There are situations where a group of test cases need a similar environment setup before running. A test fixture, like the one in Listing 2, enables a setup definition to be executed before each of its test cases. The fixture can include a teardown function to clean up the environment once a test case finishes, regardless of its results.

Listing 2. Creating a test fixture.
// my_db is a hypothetical db proxy
#include "my_db.h"
#include "gtest/gtest.h"

// This class 
class my_db_test_fixture : public ::testing::Test {
    my_db db;
    void restore_initial_data() { ... }

protected:
    // if any exception happens at set up, the test case isn't run
    virtual void SetUp() {
        db.open_connection("..."); // connection string
        restore_initial_data();
    }

    virtual void TearDown() {
        db.close_connection();
    }
}

TEST_F(my_db_test_fixture, test_insert) { ... }
TEST_F(my_db_test_fixture, test_select) { ... }
TEST_F(my_db_test_fixture, test_update) { ... }
TEST_F(my_db_test_fixture, test_delete) { ... }

Robust frameworks enable testing for exceptions, and so should you. Such tests force the conditions that lead to some exception throwing, to test if that has indeed happened. The framework must capture the exception in order to mark the test as passed; the exception isn't allowed to leak, as this would crash the run.

TEST(my_stack_test_suite, test_for_exceptions) {
    my_stack<int> s;
    ASSERT_THROW(s.pop(), pop_in_empty_queue_exception)
        << "Exception expected when popping an empty stack";
    s.push(10);
    ASSERT_NO_THROW(s.pop())
        << "Exception expected when popping an empty stack";
    ASSERT_THROW(s.pop(), pop_in_empty_queue_exception)
        << "Exception expected when popping an empty stack";
}

Some frameworks even enable tests for abnormal program termination (e.g., a purposeful call to std::terminate()). In GoogleTest they're called Death Tests.

Earlier frameworks expected developers to switch tests on and off by manually registering them. Now, registration implicitly happens, while certain tests can be explicitly skipped. For instance, skipping a test makes sense when it fails, but the fix won't come immediately.

// In GoogleTest a test is skipped if its name starts with DISABLED_
TEST(my_stack_test_suite, DISABLED_test_for_exceptions) { ... }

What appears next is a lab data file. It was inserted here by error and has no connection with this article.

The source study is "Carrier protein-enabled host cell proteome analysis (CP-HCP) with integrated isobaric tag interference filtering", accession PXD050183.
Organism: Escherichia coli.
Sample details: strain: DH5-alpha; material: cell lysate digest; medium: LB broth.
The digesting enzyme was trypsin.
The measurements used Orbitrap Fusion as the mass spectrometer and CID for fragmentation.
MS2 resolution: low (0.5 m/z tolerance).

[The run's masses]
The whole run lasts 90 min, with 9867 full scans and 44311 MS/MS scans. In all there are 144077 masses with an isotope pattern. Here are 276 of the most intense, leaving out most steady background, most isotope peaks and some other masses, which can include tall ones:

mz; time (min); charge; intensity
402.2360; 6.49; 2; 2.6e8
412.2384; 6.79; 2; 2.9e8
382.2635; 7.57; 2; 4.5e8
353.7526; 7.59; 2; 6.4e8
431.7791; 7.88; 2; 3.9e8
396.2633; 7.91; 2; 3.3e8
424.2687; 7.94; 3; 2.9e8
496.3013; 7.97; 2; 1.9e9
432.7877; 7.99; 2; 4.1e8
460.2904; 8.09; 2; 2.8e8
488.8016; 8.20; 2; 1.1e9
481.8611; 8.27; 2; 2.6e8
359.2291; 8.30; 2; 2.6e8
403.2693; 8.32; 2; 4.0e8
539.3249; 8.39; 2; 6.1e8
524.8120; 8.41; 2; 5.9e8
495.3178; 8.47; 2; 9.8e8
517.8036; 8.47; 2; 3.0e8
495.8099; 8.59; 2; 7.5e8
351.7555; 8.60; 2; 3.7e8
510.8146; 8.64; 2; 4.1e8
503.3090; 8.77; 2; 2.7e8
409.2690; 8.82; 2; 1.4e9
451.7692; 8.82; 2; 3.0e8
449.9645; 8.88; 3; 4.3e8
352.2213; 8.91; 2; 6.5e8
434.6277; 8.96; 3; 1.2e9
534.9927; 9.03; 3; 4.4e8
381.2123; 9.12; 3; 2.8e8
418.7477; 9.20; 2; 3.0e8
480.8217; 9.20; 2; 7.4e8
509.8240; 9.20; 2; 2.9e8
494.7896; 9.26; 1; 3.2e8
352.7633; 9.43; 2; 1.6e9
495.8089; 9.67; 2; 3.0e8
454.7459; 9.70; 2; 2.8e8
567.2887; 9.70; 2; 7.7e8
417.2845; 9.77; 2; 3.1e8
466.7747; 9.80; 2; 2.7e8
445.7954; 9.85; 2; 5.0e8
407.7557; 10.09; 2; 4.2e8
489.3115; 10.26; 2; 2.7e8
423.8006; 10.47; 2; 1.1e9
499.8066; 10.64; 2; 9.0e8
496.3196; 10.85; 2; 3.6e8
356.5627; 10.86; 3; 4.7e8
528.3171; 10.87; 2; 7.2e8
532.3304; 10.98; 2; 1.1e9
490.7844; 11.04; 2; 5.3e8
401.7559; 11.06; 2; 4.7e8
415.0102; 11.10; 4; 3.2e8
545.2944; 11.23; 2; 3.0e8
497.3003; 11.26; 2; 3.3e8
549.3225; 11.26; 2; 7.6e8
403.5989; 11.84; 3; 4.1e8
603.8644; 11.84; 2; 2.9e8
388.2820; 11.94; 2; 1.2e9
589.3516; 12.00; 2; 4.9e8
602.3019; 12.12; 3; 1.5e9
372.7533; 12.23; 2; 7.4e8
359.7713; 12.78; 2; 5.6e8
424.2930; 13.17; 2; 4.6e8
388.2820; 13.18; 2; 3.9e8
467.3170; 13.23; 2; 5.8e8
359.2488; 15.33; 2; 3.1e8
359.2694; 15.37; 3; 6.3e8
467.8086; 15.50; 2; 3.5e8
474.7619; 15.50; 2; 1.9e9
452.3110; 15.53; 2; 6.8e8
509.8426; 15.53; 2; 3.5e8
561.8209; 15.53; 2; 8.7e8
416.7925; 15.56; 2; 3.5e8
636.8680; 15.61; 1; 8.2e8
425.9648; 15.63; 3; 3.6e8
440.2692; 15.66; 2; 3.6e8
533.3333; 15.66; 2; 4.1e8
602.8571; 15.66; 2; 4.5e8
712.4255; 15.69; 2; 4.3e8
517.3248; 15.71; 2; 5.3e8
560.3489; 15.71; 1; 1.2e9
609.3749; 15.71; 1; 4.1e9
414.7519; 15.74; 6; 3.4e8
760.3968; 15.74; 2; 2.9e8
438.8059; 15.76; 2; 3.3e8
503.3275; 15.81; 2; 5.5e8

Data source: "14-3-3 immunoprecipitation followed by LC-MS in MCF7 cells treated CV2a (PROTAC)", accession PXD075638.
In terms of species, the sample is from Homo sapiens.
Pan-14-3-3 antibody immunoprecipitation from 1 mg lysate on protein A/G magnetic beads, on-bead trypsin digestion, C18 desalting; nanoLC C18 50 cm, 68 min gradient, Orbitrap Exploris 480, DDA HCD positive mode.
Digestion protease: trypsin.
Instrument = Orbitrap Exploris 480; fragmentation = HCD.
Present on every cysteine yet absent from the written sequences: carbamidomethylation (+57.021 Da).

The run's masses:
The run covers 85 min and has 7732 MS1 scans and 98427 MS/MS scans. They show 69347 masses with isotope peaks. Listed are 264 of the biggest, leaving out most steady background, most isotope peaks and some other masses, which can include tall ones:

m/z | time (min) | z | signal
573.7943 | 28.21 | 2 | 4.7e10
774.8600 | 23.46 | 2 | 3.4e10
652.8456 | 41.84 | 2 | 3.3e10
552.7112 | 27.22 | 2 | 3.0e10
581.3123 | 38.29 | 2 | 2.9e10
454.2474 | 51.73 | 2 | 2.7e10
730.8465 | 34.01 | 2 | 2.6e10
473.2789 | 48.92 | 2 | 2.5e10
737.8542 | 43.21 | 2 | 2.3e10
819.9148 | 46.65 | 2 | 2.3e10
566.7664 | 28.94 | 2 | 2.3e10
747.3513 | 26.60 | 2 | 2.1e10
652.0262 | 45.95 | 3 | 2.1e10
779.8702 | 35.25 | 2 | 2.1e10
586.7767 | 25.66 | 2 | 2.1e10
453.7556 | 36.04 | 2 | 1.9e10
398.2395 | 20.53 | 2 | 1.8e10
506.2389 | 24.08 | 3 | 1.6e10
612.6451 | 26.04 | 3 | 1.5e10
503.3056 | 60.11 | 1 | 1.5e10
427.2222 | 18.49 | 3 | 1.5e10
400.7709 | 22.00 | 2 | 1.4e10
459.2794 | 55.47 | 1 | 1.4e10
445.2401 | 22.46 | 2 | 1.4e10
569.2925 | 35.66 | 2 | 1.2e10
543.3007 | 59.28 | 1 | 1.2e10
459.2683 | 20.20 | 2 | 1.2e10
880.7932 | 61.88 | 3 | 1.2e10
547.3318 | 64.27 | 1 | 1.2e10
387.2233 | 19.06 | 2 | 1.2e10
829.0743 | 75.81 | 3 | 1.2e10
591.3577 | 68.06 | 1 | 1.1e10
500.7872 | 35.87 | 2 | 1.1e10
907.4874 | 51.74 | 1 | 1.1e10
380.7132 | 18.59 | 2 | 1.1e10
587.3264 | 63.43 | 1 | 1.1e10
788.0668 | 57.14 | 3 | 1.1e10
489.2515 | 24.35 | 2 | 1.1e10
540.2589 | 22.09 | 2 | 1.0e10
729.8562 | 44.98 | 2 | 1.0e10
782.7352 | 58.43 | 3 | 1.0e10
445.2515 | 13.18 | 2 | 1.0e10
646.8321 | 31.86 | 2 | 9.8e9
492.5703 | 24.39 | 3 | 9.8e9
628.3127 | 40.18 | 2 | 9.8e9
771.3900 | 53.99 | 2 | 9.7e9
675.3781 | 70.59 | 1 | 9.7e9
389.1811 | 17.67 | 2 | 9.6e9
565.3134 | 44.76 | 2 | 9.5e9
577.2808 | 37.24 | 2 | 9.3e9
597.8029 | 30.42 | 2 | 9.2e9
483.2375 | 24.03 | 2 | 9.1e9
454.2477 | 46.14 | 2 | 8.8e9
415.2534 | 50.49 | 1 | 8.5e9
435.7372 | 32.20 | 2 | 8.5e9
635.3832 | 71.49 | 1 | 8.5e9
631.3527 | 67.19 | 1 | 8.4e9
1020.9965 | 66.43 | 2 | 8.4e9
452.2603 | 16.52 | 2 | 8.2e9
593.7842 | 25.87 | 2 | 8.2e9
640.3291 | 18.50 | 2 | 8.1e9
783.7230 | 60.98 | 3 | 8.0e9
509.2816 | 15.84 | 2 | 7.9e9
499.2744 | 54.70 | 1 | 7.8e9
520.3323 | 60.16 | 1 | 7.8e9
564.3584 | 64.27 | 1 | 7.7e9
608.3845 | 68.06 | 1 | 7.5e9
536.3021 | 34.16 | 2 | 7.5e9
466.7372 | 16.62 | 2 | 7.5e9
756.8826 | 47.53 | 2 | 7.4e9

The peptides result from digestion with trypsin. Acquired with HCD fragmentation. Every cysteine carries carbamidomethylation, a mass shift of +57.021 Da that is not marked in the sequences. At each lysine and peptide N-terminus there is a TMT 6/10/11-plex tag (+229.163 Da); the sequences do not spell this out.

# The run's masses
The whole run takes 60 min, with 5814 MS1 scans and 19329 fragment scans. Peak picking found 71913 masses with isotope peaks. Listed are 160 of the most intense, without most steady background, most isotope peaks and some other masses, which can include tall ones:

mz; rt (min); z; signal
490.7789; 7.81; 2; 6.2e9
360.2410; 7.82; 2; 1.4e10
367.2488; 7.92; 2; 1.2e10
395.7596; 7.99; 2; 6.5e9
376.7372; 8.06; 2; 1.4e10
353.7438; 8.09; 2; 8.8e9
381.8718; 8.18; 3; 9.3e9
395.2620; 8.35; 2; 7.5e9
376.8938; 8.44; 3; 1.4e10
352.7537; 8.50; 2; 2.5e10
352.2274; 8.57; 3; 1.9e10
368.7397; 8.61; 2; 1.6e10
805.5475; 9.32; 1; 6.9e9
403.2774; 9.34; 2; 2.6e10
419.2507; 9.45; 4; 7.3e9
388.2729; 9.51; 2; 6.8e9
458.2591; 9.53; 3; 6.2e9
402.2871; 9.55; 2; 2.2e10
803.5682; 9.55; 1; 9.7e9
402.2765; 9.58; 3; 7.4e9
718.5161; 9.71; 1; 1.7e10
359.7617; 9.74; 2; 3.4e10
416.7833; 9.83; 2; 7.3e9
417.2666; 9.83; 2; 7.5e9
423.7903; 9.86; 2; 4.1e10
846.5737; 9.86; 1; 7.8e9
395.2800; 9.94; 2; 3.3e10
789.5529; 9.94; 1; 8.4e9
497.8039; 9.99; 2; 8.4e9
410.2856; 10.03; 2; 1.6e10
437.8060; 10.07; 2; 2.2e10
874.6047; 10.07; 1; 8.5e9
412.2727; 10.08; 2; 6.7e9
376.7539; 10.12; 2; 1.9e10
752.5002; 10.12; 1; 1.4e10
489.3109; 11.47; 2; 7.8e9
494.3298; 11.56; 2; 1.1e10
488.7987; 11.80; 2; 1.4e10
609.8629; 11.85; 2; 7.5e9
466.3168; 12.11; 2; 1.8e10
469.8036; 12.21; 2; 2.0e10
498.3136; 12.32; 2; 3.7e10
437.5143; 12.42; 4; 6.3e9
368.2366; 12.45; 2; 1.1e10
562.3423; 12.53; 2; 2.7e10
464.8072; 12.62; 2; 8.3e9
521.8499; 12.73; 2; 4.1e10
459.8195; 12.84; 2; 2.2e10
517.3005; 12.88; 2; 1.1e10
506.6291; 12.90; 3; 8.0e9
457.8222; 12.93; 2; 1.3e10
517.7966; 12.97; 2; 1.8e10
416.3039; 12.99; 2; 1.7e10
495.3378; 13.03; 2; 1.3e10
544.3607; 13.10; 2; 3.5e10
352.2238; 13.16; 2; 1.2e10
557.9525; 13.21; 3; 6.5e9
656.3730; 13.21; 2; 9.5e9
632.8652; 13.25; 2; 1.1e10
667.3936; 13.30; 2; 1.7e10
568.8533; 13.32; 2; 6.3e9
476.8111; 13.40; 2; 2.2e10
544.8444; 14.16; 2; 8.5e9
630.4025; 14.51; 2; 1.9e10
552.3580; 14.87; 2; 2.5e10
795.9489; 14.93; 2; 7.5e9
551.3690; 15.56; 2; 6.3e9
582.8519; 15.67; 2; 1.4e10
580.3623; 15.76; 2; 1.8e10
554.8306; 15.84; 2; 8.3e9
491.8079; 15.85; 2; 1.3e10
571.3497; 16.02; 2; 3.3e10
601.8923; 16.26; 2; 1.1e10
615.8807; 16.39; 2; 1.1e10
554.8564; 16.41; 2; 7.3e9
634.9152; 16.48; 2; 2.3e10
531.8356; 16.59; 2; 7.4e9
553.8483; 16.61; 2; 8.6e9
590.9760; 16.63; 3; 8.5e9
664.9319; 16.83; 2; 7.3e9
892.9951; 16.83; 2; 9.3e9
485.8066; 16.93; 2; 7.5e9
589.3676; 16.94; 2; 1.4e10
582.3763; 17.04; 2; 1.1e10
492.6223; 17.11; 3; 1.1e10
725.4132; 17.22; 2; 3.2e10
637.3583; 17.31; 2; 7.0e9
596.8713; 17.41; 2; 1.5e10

You can also define test templates: these are generic tests that can be later specialized to concrete types. A frequently-faced aspect is the need to test private members. There are many strategies, but a popular one leverages the pImpl idiom, which becomes the true test target.

Finally, unit testing is frequently complemented with mocking. Mock objects are a lightweight implementation of the test target's complex dependencies. Mocking allows the developer to concentrate on coding the test without too much plumbing. Popular mocking frameworks include GoogleMock and Mockator. (I'll cover mocking in a future installment.)

Unit Testing Post-PC Applications
Last month, I discussed how C++ needed complementary technologies for the most important platforms in the emerging post-PC landscape. This includes Objective-C and Cocoa in iOS, Dalvik Java in Android, and so on. This mobile environment requires unit testing too, as some applications may start executing non-C++ logic, then bridge to a C++ component which later sends its results back to the non-C++ layer. A complicated value chain like that increases the possibility of error, making unit testing necessary to detect where issues originate (as opposed to where they show up.)

Another issue is the use of emulators. Don't consider the testing phase done if your tests are validated only in a virtual environment. Although you may be confident that they'll pass muster on the actual device, you should confirm this before going live.

Not all test frameworks work on ARM for all platforms. GoogleTest is included in the Android SDK; this post shows how to use GoogleTest in iOS.

Adopt Unit Testing to Pass All the Tests
Unit testing is one of the practices that make Agile processes viable. These processes encourage collective code ownership to avoid writing components used by just a few developers. This improves the ability to nimbly react to high-priority change needs, but this agility comes at the risk of accidentally introducing new bugs or breaking changes. A rich set of repeatable, automated unit tests will help you find these problems before Murphy does it for you.

About the Author

Diego Dagum is a software architect and developer with more than 20 years of experience. He can be reached at email@diegodagum.com.